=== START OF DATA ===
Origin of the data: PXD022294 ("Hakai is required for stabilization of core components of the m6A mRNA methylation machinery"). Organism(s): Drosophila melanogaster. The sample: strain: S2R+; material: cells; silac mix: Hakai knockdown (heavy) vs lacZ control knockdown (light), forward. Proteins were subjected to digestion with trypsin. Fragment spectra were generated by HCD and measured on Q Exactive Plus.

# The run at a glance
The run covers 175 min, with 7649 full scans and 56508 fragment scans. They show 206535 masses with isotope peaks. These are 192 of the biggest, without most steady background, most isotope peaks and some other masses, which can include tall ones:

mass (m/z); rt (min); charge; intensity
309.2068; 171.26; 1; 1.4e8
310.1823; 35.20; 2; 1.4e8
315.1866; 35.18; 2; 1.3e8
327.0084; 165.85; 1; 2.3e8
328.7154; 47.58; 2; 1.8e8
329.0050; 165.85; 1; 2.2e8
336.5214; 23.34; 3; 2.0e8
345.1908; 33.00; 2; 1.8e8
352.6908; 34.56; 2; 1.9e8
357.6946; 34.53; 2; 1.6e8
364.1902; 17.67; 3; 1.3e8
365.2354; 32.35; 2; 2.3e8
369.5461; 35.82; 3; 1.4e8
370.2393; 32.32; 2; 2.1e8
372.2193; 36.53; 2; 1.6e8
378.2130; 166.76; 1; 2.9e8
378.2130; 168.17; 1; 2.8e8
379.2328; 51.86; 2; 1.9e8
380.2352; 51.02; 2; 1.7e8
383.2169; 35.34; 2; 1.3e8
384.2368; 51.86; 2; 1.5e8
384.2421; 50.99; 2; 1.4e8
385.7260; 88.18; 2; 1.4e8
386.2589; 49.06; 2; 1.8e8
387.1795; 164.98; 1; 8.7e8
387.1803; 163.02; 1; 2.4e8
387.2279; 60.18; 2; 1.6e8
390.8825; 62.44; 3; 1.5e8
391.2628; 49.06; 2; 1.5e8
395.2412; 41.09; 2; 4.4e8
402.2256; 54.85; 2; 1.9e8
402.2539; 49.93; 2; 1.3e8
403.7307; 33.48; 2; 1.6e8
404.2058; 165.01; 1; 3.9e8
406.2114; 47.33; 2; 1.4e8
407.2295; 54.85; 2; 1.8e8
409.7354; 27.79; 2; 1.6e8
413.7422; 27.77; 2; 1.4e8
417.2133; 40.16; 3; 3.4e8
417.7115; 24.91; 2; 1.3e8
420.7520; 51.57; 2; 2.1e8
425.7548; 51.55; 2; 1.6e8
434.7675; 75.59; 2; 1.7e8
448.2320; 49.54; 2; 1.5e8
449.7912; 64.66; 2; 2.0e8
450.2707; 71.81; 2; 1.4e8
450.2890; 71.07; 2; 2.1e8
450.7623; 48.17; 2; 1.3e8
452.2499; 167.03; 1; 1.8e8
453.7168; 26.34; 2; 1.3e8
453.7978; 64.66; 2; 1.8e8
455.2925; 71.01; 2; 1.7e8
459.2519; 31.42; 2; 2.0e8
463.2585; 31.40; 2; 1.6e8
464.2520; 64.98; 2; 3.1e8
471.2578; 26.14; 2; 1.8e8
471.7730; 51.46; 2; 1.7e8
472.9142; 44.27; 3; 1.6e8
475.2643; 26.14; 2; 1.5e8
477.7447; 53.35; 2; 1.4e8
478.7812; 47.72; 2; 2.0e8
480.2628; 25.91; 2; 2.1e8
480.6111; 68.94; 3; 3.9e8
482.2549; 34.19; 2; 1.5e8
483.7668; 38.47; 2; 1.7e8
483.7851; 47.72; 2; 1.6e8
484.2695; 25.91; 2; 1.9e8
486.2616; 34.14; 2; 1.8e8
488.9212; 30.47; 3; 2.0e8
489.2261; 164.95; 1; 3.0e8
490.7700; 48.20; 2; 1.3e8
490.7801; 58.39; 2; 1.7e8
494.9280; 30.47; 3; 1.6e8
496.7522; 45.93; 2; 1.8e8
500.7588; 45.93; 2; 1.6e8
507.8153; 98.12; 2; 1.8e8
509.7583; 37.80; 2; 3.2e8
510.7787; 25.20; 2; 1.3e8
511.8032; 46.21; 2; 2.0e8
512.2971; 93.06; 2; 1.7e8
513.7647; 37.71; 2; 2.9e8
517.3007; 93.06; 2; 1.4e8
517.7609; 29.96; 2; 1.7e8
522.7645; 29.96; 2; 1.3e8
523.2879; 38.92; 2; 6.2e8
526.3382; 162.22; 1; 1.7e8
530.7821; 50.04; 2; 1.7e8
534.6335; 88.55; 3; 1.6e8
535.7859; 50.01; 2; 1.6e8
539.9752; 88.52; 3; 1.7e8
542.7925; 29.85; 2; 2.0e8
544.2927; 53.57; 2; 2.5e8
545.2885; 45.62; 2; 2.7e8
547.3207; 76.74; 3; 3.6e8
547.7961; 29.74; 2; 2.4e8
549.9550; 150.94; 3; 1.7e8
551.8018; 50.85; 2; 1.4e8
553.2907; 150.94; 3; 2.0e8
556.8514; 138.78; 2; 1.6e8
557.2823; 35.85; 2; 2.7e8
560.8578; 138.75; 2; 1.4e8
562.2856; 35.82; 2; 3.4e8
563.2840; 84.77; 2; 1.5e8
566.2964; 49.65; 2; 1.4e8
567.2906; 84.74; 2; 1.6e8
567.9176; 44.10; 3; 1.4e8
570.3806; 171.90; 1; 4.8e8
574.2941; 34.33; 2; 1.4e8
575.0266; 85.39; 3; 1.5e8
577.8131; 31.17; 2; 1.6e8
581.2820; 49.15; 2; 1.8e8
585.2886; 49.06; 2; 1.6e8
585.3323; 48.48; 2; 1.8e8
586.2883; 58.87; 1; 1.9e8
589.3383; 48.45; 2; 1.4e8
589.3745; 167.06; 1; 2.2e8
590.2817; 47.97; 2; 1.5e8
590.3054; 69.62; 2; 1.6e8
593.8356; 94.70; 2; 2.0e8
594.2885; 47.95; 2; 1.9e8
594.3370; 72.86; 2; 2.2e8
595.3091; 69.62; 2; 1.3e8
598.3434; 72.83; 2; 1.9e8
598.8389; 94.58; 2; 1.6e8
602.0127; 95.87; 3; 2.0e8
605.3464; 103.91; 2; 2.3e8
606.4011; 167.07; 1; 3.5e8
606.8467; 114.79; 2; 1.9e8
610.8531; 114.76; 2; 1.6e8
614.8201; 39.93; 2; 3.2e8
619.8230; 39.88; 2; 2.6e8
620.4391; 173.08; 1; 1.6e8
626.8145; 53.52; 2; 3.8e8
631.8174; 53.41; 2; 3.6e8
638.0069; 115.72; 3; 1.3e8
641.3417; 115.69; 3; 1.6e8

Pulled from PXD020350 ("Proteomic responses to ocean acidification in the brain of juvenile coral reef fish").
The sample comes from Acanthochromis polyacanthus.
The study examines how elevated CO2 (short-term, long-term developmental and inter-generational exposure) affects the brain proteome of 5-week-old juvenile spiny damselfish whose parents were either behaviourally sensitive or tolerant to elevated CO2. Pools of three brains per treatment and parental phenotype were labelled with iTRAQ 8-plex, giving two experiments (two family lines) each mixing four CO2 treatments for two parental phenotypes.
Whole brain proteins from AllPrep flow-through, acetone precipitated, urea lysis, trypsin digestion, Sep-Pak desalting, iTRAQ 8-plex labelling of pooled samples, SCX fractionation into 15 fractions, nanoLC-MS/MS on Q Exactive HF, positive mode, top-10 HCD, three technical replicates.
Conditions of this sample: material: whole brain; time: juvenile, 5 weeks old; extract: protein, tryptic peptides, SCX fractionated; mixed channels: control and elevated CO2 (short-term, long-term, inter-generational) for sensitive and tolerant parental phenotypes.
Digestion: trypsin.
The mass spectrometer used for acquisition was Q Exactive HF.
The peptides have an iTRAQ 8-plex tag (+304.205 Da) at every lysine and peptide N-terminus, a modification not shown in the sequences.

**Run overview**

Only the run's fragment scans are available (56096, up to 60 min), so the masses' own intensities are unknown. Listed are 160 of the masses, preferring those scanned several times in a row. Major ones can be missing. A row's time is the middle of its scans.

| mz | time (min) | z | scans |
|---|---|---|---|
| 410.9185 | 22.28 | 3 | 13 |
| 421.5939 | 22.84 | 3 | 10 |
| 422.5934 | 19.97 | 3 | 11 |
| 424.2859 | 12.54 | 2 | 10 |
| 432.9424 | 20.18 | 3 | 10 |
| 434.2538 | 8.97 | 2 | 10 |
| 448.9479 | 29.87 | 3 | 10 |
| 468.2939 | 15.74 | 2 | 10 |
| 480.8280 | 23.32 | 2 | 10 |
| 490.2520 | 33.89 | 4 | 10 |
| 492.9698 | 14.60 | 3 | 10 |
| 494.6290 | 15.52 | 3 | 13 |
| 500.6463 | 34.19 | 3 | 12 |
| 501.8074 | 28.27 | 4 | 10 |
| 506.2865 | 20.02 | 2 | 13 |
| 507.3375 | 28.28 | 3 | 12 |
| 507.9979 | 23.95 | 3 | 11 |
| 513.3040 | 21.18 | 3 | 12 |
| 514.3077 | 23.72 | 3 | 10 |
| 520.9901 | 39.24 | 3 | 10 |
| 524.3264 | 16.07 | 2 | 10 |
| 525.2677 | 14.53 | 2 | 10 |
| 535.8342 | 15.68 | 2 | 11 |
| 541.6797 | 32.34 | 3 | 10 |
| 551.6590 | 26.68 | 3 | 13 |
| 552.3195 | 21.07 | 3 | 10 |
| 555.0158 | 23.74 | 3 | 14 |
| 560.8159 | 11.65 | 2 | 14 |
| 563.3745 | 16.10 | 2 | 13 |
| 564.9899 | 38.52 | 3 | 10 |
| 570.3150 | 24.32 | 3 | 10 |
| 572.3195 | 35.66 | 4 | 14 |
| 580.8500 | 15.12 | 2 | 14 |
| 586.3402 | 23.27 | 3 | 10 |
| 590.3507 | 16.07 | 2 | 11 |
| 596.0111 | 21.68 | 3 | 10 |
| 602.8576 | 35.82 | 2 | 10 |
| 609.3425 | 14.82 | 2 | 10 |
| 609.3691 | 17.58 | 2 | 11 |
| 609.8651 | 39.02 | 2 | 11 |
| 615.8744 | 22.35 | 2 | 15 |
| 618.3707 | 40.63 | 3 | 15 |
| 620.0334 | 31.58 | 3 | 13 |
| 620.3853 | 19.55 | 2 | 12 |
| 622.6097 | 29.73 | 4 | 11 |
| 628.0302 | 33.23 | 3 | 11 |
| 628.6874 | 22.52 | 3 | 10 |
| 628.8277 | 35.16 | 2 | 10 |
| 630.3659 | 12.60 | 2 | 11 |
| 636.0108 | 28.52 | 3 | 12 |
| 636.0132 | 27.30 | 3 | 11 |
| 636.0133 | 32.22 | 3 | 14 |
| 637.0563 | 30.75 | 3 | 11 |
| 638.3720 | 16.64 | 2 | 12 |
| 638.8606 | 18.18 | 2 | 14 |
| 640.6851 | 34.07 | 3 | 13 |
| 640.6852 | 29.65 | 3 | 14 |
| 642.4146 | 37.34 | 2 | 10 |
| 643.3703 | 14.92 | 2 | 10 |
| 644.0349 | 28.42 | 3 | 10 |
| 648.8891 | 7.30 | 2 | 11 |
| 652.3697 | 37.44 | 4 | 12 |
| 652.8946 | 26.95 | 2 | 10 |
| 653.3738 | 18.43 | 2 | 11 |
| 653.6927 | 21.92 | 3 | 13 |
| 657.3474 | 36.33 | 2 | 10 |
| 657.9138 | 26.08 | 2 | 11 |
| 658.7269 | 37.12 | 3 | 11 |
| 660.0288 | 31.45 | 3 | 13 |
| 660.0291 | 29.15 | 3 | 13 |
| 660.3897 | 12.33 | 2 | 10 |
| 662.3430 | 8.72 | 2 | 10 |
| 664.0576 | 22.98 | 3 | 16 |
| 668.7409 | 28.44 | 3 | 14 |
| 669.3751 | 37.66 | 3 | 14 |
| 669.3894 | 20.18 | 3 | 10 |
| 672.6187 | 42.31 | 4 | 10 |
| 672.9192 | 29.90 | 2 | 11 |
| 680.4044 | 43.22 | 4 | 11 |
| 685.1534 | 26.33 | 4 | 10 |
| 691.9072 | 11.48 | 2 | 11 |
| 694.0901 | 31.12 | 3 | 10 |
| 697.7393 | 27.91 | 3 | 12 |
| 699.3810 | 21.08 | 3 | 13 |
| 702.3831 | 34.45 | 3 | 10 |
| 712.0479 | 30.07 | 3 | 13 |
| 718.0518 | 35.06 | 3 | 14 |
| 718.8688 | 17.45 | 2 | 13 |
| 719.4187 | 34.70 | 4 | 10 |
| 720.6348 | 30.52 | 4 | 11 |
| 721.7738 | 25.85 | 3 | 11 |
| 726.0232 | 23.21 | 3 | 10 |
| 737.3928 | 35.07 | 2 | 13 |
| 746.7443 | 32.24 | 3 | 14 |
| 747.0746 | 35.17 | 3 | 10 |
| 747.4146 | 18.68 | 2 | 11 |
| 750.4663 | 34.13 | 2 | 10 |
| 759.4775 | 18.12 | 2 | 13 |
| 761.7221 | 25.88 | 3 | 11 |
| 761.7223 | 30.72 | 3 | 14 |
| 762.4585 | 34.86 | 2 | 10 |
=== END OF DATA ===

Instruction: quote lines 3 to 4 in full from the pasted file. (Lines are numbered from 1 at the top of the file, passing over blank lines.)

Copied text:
The run covers 175 min, with 7649 full scans and 56508 fragment scans. They show 206535 masses with isotope peaks. These are 192 of the biggest, without most steady background, most isotope peaks and some other masses, which can include tall ones:

mass (m/z); rt (min); charge; intensity